This is my second blog entry of the day, but the first of the evening shift: UPDATE-- A warm front will push into Houston tomorrow, producing overcast skies, drizzle and showers. By afternoon, with temperatures rising through the mid-70s and a weak upper-level disturbance interacting with the boundary, a few isolated thundershowers are possible too. These will likely not be severe, but they could produce isolated pockets of heavy rain with occasional thunder. The big show comes in Monday night, as a cold front shoves tomorrow's warmer air mass out of the region for the better part of a week. The wedge-effect of the cooler air will force air to rise into tower cumulonimbus clouds with the potential to produce big downpours and frequent lightning. Some of the storms could, "train", where they form and re-form over the same, already-soaked, locations. Localized rainfall totals between tomorrow and Tuesday morning may surpass 3" in spots which could lead to street flooding at the height of it early next week. At least there's no immediate drought danger. Temperatures will cool dramatically, with highs only reaching the low 60s late next week. It'll only be brief, as some long-range models suggest we may top out in the mid and upper 80s before too long. Gotta love the ups and downs of the season. As of March 1st, it's, "meteorological spring" -- the months of MAR-APR-MAY -- when global patterns resemble spring more than winter. The astronomical spring ("vernal equinox") doesn't happen until March 20th. By the way, speaking of dates, March 11th marks the start of Daylight Saving Time when we lose and hour of sleep, but gain an hour of sunlight during the evening. -Brooks Garner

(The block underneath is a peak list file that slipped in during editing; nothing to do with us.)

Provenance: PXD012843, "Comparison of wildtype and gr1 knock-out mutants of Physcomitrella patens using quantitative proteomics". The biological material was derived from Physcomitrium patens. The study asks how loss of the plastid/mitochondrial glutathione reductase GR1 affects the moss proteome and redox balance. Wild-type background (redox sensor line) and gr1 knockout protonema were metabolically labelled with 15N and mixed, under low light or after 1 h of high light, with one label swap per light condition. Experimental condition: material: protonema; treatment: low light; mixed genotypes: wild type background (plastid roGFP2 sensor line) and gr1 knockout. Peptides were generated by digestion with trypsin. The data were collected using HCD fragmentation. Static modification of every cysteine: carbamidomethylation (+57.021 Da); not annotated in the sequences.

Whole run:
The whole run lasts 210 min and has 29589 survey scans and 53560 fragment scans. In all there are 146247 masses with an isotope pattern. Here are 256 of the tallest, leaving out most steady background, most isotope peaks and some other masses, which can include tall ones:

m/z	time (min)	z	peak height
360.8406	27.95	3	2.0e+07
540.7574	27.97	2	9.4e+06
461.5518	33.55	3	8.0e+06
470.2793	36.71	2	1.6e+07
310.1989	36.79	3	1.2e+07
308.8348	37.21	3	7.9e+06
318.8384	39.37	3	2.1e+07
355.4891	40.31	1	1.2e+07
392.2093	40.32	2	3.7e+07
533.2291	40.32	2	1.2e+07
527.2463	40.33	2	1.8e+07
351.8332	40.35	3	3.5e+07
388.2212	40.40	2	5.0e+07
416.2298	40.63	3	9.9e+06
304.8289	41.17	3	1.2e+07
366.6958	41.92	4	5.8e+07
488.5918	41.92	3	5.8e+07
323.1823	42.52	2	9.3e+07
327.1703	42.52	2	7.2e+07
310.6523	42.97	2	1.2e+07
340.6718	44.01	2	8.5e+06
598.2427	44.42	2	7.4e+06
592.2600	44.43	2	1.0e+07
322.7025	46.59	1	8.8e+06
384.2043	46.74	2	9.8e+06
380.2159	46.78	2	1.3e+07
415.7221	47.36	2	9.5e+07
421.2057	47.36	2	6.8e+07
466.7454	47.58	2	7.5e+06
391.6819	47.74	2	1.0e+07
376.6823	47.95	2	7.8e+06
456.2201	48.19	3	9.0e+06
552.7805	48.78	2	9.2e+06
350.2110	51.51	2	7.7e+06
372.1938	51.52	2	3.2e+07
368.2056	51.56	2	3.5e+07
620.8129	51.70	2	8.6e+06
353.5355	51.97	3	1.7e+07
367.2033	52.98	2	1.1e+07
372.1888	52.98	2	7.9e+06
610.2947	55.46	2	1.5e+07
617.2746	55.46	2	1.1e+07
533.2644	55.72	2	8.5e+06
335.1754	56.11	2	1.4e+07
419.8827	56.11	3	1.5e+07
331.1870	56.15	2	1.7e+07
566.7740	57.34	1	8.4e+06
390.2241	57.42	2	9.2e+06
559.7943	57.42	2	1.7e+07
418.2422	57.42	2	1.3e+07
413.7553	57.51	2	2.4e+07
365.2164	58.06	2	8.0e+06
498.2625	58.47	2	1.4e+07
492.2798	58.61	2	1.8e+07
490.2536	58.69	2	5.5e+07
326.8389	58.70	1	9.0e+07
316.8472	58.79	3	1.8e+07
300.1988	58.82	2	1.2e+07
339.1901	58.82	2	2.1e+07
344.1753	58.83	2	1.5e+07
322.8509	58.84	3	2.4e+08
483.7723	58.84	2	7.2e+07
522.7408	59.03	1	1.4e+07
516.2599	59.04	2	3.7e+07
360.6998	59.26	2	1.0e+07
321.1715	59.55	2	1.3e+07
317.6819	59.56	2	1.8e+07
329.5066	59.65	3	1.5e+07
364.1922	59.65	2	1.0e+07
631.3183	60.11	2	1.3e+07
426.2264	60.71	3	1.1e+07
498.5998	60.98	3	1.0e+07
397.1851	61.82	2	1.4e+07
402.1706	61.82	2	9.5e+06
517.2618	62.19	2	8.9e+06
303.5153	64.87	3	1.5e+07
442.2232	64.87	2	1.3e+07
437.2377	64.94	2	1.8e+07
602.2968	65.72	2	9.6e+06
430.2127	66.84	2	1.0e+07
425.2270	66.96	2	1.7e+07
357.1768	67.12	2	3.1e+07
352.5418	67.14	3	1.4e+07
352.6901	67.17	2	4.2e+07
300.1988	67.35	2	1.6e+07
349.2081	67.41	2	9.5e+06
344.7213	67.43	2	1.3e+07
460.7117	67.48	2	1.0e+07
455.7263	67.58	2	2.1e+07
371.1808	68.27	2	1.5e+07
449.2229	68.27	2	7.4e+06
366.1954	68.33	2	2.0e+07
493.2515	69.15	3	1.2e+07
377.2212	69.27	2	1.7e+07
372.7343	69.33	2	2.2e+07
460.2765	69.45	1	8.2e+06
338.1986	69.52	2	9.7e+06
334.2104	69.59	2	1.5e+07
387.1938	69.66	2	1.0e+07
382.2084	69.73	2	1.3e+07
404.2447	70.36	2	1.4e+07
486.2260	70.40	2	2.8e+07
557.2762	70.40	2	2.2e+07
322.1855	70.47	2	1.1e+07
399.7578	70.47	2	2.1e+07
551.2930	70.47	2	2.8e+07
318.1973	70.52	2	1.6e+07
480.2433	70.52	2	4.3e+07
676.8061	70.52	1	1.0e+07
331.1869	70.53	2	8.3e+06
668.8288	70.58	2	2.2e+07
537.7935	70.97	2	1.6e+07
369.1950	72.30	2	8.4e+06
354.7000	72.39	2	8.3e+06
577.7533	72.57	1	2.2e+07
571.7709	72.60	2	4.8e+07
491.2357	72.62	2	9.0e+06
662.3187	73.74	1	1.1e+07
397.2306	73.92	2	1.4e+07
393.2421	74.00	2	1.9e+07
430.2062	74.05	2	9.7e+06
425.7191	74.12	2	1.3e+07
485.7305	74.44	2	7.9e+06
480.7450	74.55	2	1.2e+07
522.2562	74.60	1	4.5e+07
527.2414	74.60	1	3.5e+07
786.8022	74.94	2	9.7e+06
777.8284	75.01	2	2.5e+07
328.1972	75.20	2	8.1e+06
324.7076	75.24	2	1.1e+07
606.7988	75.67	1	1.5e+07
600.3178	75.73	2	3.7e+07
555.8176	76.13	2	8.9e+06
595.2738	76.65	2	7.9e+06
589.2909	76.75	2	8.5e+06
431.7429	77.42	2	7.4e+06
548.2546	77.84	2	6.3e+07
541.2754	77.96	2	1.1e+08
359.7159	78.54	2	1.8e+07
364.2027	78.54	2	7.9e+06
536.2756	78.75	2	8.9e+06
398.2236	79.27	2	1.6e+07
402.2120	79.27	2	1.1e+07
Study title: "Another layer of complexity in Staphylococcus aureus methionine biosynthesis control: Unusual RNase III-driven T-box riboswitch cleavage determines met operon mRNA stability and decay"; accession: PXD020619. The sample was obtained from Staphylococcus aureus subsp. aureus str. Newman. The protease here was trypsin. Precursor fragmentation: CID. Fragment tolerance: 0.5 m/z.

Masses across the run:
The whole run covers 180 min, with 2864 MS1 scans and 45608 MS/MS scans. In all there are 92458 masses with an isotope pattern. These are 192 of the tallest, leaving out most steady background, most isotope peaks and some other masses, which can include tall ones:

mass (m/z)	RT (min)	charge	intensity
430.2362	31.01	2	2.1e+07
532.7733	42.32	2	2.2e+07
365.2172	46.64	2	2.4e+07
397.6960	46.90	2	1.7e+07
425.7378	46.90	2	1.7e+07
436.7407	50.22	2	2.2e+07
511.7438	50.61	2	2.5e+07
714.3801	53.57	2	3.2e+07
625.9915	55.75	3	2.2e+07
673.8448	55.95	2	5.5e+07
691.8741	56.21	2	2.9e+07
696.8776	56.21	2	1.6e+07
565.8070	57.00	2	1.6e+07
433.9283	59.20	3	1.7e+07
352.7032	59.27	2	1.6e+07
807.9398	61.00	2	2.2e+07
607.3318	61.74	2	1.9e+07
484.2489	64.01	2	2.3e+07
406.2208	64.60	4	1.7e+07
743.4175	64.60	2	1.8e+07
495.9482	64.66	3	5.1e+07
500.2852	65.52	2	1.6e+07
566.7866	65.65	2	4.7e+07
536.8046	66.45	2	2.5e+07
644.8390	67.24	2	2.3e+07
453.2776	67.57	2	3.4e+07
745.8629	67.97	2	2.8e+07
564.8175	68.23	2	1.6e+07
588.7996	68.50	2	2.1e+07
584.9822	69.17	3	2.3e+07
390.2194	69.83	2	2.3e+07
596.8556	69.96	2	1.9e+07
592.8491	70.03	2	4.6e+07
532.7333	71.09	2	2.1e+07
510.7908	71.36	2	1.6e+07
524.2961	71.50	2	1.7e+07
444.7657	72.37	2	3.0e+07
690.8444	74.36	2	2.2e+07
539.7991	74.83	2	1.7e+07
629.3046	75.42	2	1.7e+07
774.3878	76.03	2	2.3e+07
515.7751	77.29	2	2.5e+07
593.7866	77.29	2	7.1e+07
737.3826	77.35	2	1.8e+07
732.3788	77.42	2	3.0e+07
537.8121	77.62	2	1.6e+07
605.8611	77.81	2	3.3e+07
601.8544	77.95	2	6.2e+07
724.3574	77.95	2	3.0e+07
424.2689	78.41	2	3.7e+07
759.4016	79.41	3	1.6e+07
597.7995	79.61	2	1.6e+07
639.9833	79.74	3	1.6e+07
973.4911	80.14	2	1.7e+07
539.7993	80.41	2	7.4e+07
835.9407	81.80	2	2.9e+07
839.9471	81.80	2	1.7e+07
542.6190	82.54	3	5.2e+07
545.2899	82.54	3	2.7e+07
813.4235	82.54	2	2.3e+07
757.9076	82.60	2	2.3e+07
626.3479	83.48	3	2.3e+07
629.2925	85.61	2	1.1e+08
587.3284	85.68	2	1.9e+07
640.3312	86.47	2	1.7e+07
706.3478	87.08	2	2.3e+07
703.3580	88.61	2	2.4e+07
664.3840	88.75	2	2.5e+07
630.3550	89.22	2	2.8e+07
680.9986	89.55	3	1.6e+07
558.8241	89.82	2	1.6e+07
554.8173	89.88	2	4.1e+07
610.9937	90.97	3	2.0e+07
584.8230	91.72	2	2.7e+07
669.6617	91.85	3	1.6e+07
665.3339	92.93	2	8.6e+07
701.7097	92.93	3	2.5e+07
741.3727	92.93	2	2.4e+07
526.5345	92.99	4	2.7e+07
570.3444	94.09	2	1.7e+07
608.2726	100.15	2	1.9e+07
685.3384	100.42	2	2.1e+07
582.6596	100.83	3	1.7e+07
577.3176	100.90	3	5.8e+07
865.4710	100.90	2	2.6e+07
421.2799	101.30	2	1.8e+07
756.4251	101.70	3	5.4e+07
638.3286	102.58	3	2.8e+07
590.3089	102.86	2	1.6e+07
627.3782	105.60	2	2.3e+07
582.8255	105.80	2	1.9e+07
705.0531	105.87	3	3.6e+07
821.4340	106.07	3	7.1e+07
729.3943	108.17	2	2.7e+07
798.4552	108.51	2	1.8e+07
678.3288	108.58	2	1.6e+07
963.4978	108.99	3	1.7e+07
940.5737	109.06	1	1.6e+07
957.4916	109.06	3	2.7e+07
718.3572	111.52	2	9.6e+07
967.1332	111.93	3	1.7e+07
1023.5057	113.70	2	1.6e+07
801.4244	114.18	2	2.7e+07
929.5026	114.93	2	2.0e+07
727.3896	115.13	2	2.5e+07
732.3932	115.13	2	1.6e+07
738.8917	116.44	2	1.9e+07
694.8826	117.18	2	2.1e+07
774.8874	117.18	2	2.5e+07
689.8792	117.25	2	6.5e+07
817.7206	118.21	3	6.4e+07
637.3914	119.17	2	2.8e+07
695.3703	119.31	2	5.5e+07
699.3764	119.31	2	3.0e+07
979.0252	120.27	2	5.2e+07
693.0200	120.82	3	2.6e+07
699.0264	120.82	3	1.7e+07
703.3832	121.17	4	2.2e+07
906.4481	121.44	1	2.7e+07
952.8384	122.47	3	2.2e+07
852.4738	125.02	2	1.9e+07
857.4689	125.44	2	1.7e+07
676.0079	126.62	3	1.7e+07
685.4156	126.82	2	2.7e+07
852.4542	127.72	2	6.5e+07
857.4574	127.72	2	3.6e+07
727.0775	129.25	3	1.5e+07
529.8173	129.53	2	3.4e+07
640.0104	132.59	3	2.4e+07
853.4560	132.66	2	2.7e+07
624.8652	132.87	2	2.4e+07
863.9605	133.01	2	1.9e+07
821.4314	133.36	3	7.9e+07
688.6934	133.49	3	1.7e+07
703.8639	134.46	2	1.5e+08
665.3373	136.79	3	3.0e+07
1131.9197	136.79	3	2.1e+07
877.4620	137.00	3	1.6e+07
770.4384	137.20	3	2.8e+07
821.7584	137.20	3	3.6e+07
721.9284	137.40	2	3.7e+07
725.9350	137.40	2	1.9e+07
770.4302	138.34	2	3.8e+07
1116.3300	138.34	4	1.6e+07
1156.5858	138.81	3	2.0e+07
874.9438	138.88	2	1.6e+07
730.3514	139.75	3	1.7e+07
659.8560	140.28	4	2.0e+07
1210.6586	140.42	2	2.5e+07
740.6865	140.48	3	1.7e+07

Brooks's Blog II: Sunday afternoon storms now possible
The latest weather data, becoming available just this Saturday evening, raises the possibility for not just showers during the afternoon, but the chance for a thunderstorm.